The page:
Thursday, January 2, 2014

You Can't Cheat An Honest Man -- or can you?

Leonardo DiCaprio and Jonah Hill's characters discuss their legal options.
There are a certain amount of feathers ruffled among traditional business circles about the rampant amorality to be found in The Wolf of Wall Street (2013) a black-comedy romp directed by Martin Scorsese that could be described as "Goodfellas without the murders."  Personally, I believe you should be suspicious of anyone who is offended by the fact that the characters in the story receive only minimal incarceration and fines for their extensive misdeeds and appear to learn nothing from the whole debacle.  At the end they are just as greedy and stupid as they were at the start.

Being offended by such things is just silly.  First, the punishments administered adhere to the facts of the true-life case, which acknowledge the extensive assistance the defendants gave in making cases against other malefactors.  Second, if incarceration and fines comprises your concept of punishment, you need to check your moral compass.  Third, people rarely learn and scarcely ever change.  Certainly, legal sanctions rarely have the power to instill a genuine sense of right and wrong in a sociopath -- only a surface understanding of what the social expectations are.  (To this day, the person on whom DiCaprio's character is based has not made complete payment of the restitution due from his plea deal of 10 years ago.)

One of the things Scorsese does best is make films about closed social groups.  Mean Streets, Goodfellas, After Hours, The Age of Innocence, Casino, Gangs of New York, The Departed, Shutter Island all deal with tight-knit communities and the way they can close ranks against outsiders.  (Not surprising considering Scorsese's own background.  Incidentally, his other great mode is the story of the Loner, also unsurprising when you know how much time he spent alone, sick in bed, as a child. Many spectators have complained that Wolf does not show the damage caused to decent citizens and their financial security by its characters' depredations.  The answer is simple -- the film is told from the characters' point-of-view (DiCaprio frequently addresses the audience directly).  They had no idea of, nor any concern for, the effect of their actions on anyone else -- that's the nature of a sociopathic personality.  It is true, there is no one in the film that expresses moral disdain for what is happening.  Even the FBI man played by Kyle Chandler is mostly anxious for the kill, for the success of the hunt, for bringing down the big target, than for rendering justice in any cosmic sense.  He's also a career builder, albeit one who is content with his modest means.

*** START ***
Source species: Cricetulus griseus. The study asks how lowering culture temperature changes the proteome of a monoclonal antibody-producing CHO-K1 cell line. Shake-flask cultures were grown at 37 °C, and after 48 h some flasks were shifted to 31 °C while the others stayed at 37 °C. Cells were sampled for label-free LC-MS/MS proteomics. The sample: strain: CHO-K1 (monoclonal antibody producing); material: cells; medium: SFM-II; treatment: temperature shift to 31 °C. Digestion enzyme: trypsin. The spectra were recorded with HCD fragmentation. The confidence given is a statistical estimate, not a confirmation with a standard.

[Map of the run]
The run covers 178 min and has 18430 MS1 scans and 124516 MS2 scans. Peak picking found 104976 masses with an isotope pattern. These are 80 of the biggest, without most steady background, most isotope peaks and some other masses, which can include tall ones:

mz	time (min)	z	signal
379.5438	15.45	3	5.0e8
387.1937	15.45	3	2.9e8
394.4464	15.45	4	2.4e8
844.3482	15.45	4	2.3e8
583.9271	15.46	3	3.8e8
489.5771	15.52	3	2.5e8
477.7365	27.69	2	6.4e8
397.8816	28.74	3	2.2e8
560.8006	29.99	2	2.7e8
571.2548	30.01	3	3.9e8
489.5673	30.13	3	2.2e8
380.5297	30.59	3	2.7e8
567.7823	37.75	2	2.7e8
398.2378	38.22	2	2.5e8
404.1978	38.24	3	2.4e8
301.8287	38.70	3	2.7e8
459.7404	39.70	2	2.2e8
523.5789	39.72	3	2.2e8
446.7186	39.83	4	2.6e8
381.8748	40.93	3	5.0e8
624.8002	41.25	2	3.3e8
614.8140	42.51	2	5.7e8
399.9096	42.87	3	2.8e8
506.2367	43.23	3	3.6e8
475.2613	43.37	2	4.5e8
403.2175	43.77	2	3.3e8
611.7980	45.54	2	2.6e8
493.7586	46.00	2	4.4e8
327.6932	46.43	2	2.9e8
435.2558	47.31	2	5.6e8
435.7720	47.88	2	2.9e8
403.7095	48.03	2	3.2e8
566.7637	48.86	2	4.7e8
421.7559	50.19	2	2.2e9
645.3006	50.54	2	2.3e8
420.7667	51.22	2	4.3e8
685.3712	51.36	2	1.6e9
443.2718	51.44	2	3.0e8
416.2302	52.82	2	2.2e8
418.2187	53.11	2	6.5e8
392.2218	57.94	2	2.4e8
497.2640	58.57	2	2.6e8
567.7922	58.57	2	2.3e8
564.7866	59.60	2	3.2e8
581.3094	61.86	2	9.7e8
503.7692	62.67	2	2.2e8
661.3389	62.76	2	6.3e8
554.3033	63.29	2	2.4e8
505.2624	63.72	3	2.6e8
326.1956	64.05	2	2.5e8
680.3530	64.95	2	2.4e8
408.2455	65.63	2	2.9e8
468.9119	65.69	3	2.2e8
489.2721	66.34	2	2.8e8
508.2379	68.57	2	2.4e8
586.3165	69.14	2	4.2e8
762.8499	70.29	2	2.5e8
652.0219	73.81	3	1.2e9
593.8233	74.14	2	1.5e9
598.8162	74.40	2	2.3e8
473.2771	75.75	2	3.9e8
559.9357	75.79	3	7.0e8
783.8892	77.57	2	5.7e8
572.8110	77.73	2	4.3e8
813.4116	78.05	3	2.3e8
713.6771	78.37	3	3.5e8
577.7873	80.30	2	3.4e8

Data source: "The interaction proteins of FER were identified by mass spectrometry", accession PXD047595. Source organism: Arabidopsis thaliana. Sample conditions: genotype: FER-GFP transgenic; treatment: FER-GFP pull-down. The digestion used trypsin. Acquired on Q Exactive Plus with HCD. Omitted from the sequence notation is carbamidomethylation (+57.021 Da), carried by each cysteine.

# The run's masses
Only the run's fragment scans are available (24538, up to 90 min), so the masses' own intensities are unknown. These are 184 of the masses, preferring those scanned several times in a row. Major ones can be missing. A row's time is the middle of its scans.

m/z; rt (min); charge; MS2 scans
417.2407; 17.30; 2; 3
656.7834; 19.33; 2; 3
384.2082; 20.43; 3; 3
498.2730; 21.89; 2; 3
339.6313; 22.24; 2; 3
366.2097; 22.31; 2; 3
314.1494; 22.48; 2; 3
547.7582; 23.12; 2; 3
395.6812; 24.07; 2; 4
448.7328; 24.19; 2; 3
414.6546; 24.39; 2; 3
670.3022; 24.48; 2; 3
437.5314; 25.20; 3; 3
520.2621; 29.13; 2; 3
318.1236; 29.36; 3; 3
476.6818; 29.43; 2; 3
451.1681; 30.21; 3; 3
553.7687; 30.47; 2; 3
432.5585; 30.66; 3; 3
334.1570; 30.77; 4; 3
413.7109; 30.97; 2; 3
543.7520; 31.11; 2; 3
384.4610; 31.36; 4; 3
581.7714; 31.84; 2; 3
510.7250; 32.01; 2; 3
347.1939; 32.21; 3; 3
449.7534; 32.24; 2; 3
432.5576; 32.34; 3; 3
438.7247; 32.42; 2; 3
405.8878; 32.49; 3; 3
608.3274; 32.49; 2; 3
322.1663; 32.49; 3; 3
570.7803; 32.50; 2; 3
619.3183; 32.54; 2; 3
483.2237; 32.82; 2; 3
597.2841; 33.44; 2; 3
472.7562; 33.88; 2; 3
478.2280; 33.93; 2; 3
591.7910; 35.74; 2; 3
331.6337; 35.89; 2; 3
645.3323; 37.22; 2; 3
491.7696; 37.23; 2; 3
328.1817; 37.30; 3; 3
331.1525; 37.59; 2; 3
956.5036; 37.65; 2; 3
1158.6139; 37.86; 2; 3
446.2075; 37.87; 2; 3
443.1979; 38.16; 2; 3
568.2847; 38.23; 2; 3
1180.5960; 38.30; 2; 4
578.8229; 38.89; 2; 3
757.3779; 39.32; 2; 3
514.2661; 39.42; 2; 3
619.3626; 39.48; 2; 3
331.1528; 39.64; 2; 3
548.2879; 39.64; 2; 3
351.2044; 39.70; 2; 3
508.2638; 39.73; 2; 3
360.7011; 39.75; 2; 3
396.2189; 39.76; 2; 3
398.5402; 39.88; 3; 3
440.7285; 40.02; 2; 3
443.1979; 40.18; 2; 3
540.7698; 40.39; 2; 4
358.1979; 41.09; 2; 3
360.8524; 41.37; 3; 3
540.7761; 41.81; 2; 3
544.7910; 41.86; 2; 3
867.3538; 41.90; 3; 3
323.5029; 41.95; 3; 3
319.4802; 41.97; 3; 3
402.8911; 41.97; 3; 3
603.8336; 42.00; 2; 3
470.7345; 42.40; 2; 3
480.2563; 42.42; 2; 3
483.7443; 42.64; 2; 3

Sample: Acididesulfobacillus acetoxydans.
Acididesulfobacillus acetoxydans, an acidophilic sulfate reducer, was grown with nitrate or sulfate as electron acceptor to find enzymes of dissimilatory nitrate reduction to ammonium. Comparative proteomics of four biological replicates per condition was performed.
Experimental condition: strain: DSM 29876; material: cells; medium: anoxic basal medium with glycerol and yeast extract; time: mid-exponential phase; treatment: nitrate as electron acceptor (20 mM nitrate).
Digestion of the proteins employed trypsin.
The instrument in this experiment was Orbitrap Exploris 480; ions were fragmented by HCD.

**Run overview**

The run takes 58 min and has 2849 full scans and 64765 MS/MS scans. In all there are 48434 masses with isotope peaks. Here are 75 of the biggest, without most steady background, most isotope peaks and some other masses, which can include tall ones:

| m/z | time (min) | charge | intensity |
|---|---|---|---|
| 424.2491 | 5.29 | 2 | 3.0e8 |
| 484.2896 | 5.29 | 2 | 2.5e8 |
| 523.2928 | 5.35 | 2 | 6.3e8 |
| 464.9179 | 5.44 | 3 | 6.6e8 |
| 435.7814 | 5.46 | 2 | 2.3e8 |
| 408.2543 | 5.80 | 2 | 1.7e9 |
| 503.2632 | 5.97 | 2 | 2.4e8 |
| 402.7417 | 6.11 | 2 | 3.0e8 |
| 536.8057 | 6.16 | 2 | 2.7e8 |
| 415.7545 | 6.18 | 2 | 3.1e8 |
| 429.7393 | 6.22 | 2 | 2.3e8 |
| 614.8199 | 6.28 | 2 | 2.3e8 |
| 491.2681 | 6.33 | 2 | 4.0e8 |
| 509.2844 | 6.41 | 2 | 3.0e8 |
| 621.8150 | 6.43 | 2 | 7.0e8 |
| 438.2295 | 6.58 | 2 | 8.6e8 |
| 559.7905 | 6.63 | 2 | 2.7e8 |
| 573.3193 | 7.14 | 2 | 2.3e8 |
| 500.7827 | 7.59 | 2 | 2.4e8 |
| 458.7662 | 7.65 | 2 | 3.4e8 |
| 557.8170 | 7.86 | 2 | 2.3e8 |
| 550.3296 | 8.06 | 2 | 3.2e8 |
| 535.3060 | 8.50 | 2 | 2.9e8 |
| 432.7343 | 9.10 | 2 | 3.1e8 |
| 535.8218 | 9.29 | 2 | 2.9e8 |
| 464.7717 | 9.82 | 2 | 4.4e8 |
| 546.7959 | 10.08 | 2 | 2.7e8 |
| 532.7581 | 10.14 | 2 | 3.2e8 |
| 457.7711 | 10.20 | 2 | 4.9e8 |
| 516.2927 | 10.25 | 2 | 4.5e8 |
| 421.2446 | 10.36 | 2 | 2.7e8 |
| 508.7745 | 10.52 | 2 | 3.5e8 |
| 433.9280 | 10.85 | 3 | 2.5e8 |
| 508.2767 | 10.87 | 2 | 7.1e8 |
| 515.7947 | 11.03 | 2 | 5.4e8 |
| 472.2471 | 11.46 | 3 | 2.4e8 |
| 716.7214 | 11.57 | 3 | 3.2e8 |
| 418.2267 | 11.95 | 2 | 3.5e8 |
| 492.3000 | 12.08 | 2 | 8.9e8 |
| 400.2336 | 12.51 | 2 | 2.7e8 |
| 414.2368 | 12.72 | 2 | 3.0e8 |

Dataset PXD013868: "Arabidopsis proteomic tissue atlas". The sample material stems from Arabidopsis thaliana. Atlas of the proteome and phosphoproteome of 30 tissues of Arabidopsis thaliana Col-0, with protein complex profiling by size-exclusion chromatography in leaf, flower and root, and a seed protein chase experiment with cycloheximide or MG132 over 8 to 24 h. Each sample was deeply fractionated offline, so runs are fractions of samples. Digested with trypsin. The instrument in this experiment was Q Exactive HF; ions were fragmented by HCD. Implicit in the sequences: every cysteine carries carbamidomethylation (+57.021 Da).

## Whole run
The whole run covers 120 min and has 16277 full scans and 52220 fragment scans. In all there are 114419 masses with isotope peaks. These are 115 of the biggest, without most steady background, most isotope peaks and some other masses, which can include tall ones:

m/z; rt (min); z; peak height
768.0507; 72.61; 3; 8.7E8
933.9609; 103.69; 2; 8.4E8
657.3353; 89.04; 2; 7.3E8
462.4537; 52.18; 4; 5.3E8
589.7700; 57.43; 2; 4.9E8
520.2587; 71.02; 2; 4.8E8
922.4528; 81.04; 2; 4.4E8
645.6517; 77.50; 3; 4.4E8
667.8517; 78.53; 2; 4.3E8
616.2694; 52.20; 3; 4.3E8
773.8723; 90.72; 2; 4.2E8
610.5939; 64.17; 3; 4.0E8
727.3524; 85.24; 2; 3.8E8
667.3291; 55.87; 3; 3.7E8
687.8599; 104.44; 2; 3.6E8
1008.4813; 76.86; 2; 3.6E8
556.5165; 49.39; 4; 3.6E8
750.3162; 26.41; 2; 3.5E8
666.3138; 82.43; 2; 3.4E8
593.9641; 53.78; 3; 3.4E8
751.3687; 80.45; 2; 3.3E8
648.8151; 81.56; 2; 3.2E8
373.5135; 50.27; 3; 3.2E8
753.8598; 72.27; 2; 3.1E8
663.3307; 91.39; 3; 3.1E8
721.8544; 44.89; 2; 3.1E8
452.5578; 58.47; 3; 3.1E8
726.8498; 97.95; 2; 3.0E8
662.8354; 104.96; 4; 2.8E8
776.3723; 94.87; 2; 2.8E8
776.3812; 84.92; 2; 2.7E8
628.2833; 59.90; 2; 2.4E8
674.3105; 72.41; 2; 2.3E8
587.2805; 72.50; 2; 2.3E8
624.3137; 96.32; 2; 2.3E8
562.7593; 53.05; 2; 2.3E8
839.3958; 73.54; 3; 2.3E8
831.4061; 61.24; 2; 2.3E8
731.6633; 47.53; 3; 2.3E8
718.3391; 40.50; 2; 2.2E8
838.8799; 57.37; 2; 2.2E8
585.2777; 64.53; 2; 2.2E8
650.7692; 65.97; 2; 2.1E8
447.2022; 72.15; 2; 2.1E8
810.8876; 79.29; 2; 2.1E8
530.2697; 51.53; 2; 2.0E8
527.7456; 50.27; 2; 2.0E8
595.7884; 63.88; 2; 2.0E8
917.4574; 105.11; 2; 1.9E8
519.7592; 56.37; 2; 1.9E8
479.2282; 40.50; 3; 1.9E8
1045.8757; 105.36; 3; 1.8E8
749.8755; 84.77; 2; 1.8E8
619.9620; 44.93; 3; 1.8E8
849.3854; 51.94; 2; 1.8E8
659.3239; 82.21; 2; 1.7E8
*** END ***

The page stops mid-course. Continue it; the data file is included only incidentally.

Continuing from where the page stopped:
Judgment, says Mr. Scorsese, is for you, the audience.  If you're not up to that, you may not be up to a Scorsese film.

Incidentally, I had never known Mr. S to be a maestro of slapstick comedy, but the sequence illustrated above, exhibits some of the best physical comedy seen since Peter Sellers's stuntmen retired.  Mr. DiCaprio's character has taken an inordinate number of Quaaludes which suddenly take delayed effect, rendering him incapable of walking or talking.  The way he slithers into his Lamborghini, opening the gull-wing door with an exquisite scissor-leg move, and then tries to prevent Jonah Hill's character from talking on the bugged telephone, in a slow-motion, rubber-muscled tussle on the floor, can only be compared with this masterpiece: